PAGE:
- Argentina, Australia, and Thailand: Digital currency
- China, Taiwan, and Canada: Virtual commodity
- Italy and Lebanon: Cyber currency
- Switzerland: Payment token
- Mexico and Honduras: Virtual asset
- Colombia: Electronic currency
Current Approach to Regulation:
As there is no uniform international framework for cryptocurrencies, different countries have taken different routes to regulate the crypto industry. A number of countries have restricted or banned the use of digital currencies; others have put regulations in place regarding the use of cryptocurrencies. Even in the countries that have banned cryptocurrencies, its decentralized nature has made it difficult for the authorities to restrict it. Below, we take a look at different jurisdictions and where cryptocurrencies stand with regulators around the globe.
Most of the governments have issued warnings largely designed to educate the public about the difference between cryptocurrencies and fiat currency. These warnings also highlighted the risk associated with cryptocurrencies due to high volatility. They also note the ability of digital currencies to be used for illegal activities including money laundering and terrorism.
Some of the countries went beyond the warnings and expanded their laws on counterterrorism, money laundering, and other crimes and instructed the financial institutions to conduct due diligence requirements under such laws. These governments include Australia and Canada which recently enacted laws that bring cryptocurrency transactions and the financial institutions under the ambit of money laundering and terrorism financing laws.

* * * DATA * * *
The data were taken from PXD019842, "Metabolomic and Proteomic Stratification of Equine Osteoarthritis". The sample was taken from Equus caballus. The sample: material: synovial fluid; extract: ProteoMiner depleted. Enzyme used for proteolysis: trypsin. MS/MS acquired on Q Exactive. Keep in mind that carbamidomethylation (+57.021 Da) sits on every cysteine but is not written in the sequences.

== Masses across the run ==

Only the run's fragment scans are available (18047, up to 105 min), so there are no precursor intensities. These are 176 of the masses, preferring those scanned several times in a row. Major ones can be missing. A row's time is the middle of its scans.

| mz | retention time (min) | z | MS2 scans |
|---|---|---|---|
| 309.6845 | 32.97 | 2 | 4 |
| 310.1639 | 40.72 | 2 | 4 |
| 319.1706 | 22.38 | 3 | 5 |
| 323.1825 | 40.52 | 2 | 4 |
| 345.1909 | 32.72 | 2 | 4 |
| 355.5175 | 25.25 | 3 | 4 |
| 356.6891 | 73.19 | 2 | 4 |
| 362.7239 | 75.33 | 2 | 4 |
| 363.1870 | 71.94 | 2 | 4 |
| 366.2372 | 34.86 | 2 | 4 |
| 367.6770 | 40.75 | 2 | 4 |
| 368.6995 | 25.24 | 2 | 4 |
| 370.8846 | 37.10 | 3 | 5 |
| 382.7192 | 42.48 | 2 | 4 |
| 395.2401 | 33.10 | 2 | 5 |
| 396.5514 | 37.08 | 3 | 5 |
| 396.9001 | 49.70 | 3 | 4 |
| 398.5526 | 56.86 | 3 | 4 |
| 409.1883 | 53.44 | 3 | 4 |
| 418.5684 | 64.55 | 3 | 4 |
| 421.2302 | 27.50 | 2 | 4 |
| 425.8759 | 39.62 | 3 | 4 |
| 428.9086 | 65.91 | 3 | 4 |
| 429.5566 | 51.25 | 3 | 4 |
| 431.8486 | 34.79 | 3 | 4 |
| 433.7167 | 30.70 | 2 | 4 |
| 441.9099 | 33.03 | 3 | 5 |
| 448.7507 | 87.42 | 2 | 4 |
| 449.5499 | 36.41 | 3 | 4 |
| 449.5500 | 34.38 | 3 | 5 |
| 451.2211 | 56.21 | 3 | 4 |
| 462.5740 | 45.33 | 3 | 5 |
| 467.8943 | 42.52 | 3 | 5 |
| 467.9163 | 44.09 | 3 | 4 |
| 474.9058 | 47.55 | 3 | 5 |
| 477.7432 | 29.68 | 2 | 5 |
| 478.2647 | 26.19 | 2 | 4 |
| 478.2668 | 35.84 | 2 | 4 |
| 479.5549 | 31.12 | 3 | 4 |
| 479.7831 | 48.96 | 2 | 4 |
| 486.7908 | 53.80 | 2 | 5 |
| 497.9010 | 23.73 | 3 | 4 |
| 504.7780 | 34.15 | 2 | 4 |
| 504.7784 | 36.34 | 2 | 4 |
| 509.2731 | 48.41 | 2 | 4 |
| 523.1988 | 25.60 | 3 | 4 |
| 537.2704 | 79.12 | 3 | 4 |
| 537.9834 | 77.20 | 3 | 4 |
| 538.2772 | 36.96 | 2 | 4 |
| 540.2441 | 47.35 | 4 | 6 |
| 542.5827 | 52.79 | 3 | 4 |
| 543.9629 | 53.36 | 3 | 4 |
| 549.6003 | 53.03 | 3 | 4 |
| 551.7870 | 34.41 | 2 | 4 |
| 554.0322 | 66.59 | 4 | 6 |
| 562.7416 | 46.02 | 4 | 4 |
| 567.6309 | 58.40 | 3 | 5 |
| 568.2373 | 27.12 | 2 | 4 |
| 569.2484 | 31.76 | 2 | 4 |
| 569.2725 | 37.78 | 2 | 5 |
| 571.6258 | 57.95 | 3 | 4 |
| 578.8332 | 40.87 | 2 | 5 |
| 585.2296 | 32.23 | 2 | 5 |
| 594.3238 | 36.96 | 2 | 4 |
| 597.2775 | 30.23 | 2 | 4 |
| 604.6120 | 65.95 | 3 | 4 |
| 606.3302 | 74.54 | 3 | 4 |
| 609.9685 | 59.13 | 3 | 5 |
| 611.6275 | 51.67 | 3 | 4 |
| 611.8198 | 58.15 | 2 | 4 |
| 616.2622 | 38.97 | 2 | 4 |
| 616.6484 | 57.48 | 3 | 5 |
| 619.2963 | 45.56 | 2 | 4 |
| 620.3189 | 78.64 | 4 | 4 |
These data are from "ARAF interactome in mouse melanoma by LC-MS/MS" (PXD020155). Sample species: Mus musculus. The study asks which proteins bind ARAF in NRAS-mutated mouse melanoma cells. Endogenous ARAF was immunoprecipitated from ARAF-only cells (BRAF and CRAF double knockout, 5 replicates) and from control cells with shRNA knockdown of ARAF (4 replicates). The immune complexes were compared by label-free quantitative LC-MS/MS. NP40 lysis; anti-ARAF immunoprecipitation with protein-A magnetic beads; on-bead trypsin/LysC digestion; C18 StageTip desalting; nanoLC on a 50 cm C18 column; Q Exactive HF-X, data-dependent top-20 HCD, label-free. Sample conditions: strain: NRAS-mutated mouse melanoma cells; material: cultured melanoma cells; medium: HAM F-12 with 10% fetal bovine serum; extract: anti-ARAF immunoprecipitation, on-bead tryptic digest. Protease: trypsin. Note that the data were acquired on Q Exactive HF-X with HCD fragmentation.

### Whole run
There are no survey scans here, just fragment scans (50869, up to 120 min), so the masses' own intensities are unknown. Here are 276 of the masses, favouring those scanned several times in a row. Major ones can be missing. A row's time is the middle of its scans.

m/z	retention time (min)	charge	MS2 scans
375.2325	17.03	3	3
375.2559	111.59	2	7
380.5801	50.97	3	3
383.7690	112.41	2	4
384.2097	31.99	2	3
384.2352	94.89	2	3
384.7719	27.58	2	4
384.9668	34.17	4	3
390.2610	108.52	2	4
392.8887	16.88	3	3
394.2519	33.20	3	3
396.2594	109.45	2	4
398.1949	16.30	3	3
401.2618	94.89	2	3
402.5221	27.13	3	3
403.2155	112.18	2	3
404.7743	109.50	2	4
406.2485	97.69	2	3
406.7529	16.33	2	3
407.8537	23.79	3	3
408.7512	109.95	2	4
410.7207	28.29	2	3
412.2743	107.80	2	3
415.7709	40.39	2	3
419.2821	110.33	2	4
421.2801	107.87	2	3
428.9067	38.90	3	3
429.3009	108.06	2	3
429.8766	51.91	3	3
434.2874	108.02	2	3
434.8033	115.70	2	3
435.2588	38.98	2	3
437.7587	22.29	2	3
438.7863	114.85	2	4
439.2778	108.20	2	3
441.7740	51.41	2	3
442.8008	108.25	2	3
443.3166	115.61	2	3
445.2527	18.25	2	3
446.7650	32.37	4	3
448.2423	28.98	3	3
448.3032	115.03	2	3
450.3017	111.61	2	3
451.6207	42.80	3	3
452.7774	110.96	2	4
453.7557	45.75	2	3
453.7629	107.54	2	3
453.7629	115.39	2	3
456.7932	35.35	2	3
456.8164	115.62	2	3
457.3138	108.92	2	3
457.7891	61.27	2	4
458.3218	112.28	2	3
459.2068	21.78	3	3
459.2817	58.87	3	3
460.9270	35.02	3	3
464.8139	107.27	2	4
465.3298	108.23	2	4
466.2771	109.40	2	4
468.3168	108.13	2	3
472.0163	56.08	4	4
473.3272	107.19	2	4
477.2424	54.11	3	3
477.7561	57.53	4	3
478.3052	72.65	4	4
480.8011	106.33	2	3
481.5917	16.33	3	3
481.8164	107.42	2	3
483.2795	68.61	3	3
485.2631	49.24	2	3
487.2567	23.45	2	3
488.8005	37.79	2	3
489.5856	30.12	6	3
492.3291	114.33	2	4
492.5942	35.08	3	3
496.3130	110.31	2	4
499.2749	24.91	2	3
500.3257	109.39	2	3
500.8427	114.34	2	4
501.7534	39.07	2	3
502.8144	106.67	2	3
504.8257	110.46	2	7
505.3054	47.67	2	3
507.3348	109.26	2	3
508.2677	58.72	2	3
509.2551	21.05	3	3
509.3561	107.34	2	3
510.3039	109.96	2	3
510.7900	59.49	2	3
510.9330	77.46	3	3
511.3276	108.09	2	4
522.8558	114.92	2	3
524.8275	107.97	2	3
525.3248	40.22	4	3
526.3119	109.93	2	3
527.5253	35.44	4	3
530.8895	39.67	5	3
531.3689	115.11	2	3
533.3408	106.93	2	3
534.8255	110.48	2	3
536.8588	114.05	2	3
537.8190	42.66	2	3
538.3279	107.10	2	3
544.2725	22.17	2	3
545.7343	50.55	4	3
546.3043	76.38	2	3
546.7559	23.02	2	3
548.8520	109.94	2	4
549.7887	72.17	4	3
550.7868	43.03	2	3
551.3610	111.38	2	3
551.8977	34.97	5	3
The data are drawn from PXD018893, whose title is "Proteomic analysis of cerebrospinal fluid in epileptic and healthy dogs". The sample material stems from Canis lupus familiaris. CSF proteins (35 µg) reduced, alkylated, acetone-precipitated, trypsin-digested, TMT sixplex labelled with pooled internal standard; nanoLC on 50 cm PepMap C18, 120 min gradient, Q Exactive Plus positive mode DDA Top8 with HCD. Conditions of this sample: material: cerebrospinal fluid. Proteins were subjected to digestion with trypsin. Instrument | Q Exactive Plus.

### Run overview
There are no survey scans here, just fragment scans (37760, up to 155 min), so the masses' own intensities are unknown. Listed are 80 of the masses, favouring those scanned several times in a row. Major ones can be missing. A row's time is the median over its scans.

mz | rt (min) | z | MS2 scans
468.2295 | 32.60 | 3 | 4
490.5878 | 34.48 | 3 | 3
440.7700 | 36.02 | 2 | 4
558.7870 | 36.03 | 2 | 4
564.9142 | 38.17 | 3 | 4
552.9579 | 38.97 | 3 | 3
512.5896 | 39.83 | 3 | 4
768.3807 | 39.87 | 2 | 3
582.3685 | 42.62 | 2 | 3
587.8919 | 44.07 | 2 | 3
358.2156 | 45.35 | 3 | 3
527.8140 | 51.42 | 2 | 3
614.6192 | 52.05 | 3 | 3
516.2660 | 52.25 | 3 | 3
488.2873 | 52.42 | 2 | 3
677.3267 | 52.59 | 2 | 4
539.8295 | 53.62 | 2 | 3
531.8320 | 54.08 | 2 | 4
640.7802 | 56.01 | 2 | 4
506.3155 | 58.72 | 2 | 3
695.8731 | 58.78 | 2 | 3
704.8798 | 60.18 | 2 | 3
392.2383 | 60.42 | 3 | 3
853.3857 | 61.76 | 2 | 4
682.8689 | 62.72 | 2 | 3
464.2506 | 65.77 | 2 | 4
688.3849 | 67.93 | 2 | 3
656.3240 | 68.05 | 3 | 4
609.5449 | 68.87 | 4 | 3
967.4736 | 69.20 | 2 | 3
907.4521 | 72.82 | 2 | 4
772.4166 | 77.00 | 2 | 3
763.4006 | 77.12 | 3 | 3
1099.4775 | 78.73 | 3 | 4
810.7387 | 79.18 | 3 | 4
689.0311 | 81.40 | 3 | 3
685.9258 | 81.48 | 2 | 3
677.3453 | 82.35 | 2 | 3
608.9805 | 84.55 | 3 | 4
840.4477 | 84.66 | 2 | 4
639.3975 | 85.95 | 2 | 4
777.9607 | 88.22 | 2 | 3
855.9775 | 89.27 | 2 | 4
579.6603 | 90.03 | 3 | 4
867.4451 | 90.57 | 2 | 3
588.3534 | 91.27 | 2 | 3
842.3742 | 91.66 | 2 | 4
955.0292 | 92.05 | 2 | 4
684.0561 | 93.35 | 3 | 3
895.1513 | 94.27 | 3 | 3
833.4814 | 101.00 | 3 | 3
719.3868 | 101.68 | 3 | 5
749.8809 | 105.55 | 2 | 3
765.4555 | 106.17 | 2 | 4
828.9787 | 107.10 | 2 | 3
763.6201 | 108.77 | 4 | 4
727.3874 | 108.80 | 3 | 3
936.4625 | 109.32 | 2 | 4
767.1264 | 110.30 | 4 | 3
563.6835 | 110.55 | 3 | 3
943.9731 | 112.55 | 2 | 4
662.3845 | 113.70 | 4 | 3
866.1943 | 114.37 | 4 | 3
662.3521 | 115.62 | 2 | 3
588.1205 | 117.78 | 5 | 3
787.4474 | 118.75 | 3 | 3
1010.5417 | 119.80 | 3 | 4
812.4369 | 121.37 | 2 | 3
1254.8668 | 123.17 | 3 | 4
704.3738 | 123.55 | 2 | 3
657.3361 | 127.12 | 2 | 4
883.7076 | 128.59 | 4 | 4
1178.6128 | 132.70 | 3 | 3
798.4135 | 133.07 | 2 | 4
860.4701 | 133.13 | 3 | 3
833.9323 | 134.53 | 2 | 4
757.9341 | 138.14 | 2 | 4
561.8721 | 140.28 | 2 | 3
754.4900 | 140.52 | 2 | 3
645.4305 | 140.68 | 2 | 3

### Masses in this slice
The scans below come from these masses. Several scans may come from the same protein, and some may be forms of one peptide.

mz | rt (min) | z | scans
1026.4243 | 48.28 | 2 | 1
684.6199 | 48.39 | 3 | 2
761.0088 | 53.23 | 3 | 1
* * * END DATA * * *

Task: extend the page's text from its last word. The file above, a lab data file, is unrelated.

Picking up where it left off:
Countries which banned cryptocurrency investments:
Some countries ban their citizens from investing in cryptocurrencies. Countries including Algeria, Vietnam, Pakistan, Nepal, Bolivia, and Morocco, ban any activities that involve cryptocurrencies. Jurisdictions in Bahrain and Qatar are slightly different as the two countries ban any investment in cryptocurrencies locally; however, they allow their citizens to engage in activities involving cryptocurrencies outside their borders.
Countries with indirect restrictions:
Some countries including China, Colombia, Iran, Thailand, Bangladesh, Lithuania, and Lesotho do not ban their citizens from cryptocurrency investments. However, there are indirect restrictions put in place that bar banks and other financial institutions in the country from facilitating transactions that involve cryptocurrencies.
Cryptocurrency-friendly regulatory regimes: